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  1. Utopian Dream - Index

  2. by

    Nigel S Allen

    This manuscript is dedicated to my ex-wife Karen & pet cat Fluff.
    Utopian Dream is an Exposé of Retribution.

    Between the pages are the fears,
    The fears I have for thee,
    Between the pages are the tears,
    The tears I shed for thee,
    For I know not where you are,
    Nor how you now feel towards me.

    Utopian Dream - Preface

  3. This is a true story. I wish it were not, for it has already destroyed the lives of too many people. The events depicted here occurred in the United Kingdom of Great Britain, although it could be in any civilized and highly technical society. The reminiscences cover the period 1973 to 1988 and are based on diaries and statements written by the author and others during that period. This manuscript details the actions of central and regional government departments, and its revelations are not only of social importance but help to show in part, the causes for the intense stress which ultimately destabilized my mind.

  4. Like most people I have done things in the past for which I feel ashamed. They are revealed here along with everything else. For my loyalty to truth ranks higher than the low esteem I have for myself. I hope that by revealing what life is like on the dole, and in particular how it affected my mind, some good will come of it, and in so doing my debt to society will finally have been paid. If these writings save the lives of others, then certainly that will be the case. If not, then is it right for a person to be judged for the rest of his life for mistakes that he made during only five minutes of it?

  5. Reading this detailed account, you may find it difficult to believe that the author was at any stage mentally ill. The fact, is that at the time of writing this I still am. Just how seriously ill only time will tell. You will no doubt be relieved to know that mental illness is not necessarily related to intelligence. It is possible to excel in both simultaneously. Much of what is written here is in amusing tones. At the time however, it was not at all funny. The remarks display a sense of humour that one needed in order to camouflage the inner feelings of disgust, despair, depression and anxiety.

  6. Many of the problems which I endured were as a direct result of the British Government's monetarist policies, which continued unabated until the stock exchange collapse on Black Monday in October 1987. From that moment the government's uncontrollable vindictive and scrooge like attitude lashed out in a campaign amounting to the rape of a nation. In April 1983 the higher rate of income tax was reduced from sixty to forty per cent. The government was able to reduce taxation for the rich by reducing government expenditure, particularly in areas of social security and the nationalised health service, whilst continuing its policy of selling off nationalised assets to financial institutions and the rich. By using this income to finance tax cuts, the government was effectively giving these assets to the rich. Assets which had been created by socialist minded government's of the past for the nation as a whole.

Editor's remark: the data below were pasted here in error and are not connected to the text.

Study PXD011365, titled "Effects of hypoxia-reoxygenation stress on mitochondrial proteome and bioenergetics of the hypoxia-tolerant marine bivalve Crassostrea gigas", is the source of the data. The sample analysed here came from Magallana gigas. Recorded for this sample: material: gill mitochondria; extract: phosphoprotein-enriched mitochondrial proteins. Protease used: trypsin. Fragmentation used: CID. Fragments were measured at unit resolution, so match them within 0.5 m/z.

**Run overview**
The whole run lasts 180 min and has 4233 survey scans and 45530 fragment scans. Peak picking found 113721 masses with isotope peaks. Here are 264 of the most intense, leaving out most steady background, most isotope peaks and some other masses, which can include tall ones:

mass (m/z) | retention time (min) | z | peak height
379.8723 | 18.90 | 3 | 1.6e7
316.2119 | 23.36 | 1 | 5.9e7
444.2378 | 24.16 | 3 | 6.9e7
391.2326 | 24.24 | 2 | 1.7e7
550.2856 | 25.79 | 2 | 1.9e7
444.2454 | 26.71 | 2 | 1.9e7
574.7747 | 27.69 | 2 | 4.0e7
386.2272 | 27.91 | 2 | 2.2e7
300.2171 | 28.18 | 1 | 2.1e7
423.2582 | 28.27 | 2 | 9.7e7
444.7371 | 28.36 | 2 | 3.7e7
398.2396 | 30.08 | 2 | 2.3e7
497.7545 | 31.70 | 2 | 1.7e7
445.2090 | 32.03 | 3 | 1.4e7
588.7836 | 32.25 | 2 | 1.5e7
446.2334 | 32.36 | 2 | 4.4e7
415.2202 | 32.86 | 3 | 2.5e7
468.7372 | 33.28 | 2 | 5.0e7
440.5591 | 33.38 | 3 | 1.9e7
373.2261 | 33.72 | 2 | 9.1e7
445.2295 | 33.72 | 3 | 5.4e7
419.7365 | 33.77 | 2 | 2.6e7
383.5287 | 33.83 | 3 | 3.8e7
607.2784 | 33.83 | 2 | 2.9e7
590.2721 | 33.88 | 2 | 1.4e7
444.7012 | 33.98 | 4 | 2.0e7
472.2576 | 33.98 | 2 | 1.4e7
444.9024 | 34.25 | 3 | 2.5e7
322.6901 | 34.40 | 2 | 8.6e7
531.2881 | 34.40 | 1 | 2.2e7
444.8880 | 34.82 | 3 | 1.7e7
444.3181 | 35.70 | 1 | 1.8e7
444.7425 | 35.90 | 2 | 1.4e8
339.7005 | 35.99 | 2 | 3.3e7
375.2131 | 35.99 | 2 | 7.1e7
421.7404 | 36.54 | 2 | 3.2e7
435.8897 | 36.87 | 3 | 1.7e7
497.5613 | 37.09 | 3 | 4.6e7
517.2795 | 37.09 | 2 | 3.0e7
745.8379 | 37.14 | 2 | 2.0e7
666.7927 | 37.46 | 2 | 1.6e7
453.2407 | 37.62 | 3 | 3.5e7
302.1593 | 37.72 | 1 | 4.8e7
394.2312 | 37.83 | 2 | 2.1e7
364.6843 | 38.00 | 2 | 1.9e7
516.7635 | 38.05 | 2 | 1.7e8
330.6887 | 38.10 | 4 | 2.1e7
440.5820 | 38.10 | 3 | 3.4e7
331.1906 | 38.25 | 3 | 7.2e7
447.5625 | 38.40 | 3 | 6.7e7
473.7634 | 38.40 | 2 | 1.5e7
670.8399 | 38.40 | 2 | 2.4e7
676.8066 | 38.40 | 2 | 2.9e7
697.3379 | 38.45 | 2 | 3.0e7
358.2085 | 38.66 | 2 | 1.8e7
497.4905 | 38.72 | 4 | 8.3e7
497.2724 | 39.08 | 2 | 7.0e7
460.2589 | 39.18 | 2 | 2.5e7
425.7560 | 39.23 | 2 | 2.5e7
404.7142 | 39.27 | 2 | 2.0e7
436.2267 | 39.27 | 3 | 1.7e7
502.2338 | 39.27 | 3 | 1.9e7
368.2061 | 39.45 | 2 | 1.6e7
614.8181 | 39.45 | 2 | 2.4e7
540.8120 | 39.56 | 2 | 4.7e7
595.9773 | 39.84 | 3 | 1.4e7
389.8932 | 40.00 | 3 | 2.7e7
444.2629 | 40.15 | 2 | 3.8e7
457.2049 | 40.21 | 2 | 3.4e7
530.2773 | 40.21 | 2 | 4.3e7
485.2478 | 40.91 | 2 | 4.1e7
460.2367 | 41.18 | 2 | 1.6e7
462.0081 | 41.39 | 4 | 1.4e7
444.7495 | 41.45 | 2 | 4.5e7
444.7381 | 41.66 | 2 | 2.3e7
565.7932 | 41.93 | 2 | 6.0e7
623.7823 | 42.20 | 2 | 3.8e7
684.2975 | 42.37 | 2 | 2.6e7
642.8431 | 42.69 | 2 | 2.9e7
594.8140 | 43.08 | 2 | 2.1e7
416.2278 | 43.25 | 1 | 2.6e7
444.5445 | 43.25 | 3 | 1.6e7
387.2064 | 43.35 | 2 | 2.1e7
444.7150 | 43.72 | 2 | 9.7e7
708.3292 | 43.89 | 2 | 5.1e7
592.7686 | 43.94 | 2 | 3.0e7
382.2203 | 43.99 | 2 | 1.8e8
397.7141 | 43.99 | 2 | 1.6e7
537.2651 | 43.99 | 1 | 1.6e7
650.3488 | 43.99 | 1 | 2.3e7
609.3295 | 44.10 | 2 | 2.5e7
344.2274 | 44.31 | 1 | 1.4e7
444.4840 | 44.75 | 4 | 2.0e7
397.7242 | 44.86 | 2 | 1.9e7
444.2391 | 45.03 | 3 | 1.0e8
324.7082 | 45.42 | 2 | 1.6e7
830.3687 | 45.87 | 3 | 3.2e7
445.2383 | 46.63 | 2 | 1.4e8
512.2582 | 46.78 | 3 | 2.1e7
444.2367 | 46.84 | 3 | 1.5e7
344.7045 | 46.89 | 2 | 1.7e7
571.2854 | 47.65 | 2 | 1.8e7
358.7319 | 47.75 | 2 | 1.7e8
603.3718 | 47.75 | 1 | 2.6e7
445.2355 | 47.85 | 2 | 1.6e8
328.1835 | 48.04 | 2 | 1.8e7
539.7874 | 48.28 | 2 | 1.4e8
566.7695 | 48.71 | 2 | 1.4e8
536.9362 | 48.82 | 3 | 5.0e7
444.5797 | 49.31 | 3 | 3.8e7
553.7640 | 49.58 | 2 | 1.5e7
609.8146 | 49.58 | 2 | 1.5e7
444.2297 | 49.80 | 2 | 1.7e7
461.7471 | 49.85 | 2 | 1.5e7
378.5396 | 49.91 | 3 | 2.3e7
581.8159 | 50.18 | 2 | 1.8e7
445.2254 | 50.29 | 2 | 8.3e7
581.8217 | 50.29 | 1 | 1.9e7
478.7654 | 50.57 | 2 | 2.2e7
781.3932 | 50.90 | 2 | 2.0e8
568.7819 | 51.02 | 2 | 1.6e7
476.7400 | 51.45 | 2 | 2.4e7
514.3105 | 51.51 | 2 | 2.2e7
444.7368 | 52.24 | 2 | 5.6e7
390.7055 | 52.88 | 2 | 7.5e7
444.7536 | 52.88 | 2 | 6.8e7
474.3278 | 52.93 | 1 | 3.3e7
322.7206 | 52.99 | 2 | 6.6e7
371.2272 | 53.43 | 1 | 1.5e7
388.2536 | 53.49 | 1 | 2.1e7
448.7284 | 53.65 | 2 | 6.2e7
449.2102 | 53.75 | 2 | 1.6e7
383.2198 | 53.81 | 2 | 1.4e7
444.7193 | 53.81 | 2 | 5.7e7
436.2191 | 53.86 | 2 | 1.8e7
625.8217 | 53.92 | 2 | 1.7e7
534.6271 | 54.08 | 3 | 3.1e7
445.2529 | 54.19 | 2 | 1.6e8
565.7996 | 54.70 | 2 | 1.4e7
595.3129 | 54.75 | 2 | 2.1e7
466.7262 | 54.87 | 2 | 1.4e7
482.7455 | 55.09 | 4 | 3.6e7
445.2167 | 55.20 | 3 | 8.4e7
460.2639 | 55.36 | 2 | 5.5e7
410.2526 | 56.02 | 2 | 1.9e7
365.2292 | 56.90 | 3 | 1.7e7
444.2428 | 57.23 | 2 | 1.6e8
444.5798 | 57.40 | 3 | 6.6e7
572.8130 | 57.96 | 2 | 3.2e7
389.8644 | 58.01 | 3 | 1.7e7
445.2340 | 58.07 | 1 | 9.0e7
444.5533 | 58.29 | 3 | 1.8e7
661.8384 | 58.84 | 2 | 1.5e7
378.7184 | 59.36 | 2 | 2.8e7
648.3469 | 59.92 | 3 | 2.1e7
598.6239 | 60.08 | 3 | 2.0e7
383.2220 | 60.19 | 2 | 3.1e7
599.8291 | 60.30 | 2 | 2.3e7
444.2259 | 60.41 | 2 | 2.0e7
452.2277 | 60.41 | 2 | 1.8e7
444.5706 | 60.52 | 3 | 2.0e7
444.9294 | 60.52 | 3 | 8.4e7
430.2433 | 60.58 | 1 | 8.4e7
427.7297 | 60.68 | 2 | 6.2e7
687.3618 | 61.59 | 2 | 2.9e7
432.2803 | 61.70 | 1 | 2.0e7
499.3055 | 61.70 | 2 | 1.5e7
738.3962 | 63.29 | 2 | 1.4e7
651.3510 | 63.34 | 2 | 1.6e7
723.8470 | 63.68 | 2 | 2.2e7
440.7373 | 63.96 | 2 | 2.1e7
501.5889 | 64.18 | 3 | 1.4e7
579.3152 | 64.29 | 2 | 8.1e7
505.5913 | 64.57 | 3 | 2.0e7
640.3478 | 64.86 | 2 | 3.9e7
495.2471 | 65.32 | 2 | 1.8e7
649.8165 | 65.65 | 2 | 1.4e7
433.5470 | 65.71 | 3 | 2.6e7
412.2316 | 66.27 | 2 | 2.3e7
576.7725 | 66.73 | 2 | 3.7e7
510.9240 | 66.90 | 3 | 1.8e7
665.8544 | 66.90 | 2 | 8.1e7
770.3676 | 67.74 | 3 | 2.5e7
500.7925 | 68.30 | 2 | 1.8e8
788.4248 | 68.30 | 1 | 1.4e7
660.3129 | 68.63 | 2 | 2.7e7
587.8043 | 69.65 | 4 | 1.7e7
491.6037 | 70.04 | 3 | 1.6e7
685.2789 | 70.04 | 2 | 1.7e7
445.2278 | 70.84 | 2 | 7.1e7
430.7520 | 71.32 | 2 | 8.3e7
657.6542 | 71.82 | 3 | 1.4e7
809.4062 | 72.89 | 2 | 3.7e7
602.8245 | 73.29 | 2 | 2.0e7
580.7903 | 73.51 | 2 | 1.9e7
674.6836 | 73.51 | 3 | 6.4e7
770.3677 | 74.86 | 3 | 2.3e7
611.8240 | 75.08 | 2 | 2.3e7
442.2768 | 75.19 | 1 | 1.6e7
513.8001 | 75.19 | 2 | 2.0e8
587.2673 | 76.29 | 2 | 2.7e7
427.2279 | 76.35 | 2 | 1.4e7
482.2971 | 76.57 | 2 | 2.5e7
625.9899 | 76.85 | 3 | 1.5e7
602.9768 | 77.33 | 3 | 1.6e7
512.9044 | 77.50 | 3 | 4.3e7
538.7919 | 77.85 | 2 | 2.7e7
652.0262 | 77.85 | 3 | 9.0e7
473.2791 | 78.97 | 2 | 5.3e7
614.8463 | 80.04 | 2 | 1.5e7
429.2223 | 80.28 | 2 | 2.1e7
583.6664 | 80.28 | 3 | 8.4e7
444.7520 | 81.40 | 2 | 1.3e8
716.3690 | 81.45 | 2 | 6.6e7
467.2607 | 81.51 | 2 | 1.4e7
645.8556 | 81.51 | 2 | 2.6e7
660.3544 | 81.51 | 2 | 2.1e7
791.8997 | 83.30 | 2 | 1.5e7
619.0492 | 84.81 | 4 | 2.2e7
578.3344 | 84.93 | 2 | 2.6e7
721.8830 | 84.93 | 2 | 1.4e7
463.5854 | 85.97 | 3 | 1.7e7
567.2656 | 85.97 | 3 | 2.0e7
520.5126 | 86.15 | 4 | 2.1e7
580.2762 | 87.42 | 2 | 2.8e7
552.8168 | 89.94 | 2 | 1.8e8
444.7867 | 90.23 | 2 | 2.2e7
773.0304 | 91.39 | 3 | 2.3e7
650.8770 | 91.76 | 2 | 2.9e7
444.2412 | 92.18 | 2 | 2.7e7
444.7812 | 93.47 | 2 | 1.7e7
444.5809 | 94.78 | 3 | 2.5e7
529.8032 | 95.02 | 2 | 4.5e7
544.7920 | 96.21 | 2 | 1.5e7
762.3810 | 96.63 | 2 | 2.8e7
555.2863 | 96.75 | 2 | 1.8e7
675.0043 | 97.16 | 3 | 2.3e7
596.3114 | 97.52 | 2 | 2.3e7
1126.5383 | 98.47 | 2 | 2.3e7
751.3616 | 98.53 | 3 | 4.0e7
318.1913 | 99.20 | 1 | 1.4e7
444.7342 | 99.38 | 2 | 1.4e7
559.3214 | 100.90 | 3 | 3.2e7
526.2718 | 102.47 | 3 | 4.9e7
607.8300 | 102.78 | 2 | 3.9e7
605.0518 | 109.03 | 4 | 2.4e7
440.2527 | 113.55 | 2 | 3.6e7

7. How this state of affairs had come about was a classic example of how power and money corrupt. After the new right wing government came to power in 1979, interest rates rose substantially, forcing companies with heavy-borrowing's to sack workers in order to raise efficiency. For those in work this led to higher wages, but the trade unions lost two million members, seriously reducing their negotiating power. Their powers were reduced even further through government legislation, leaving them in no position to fight the sell off of nationalised assets. Possibly six million people were unemployed by 1986. Since the government twisted the figures on numerous occasions, the true total will probably never be known.

  8. With the working classes demoralized, the tightening of the screw on the welfare state commenced. By April 1988 the nationalised health service was under funded by two billion pounds per annum. That month the government's social security reforms came into effect, denying benefit to thrifty pensioners, whilst those unemployed below the age of twenty-five would receive reduced income support, which would replace supplementary benefit. All unemployed would now have to pay twenty per cent of their general rates, amounting to a cut in their benefit payments. For those below the poverty line wanting single payments for essential items, grants had been superseded by loans, whilst the amount available had been reduced by one hundred and fifty million pounds per annum, ultimately forcing many claimants to go to charities that obviously did not have the necessary funds. The government treated the unemployed as scroungers. They were to become beggars. As for school leaver's denied a place in higher education, and with the government refusing to use the income from the sale of nationalised assets to create other wealth creating projects and hence worthwhile jobs, they were to become dead end kids. The new society outlined in these writings would not come about. It would remain a Utopian Dream.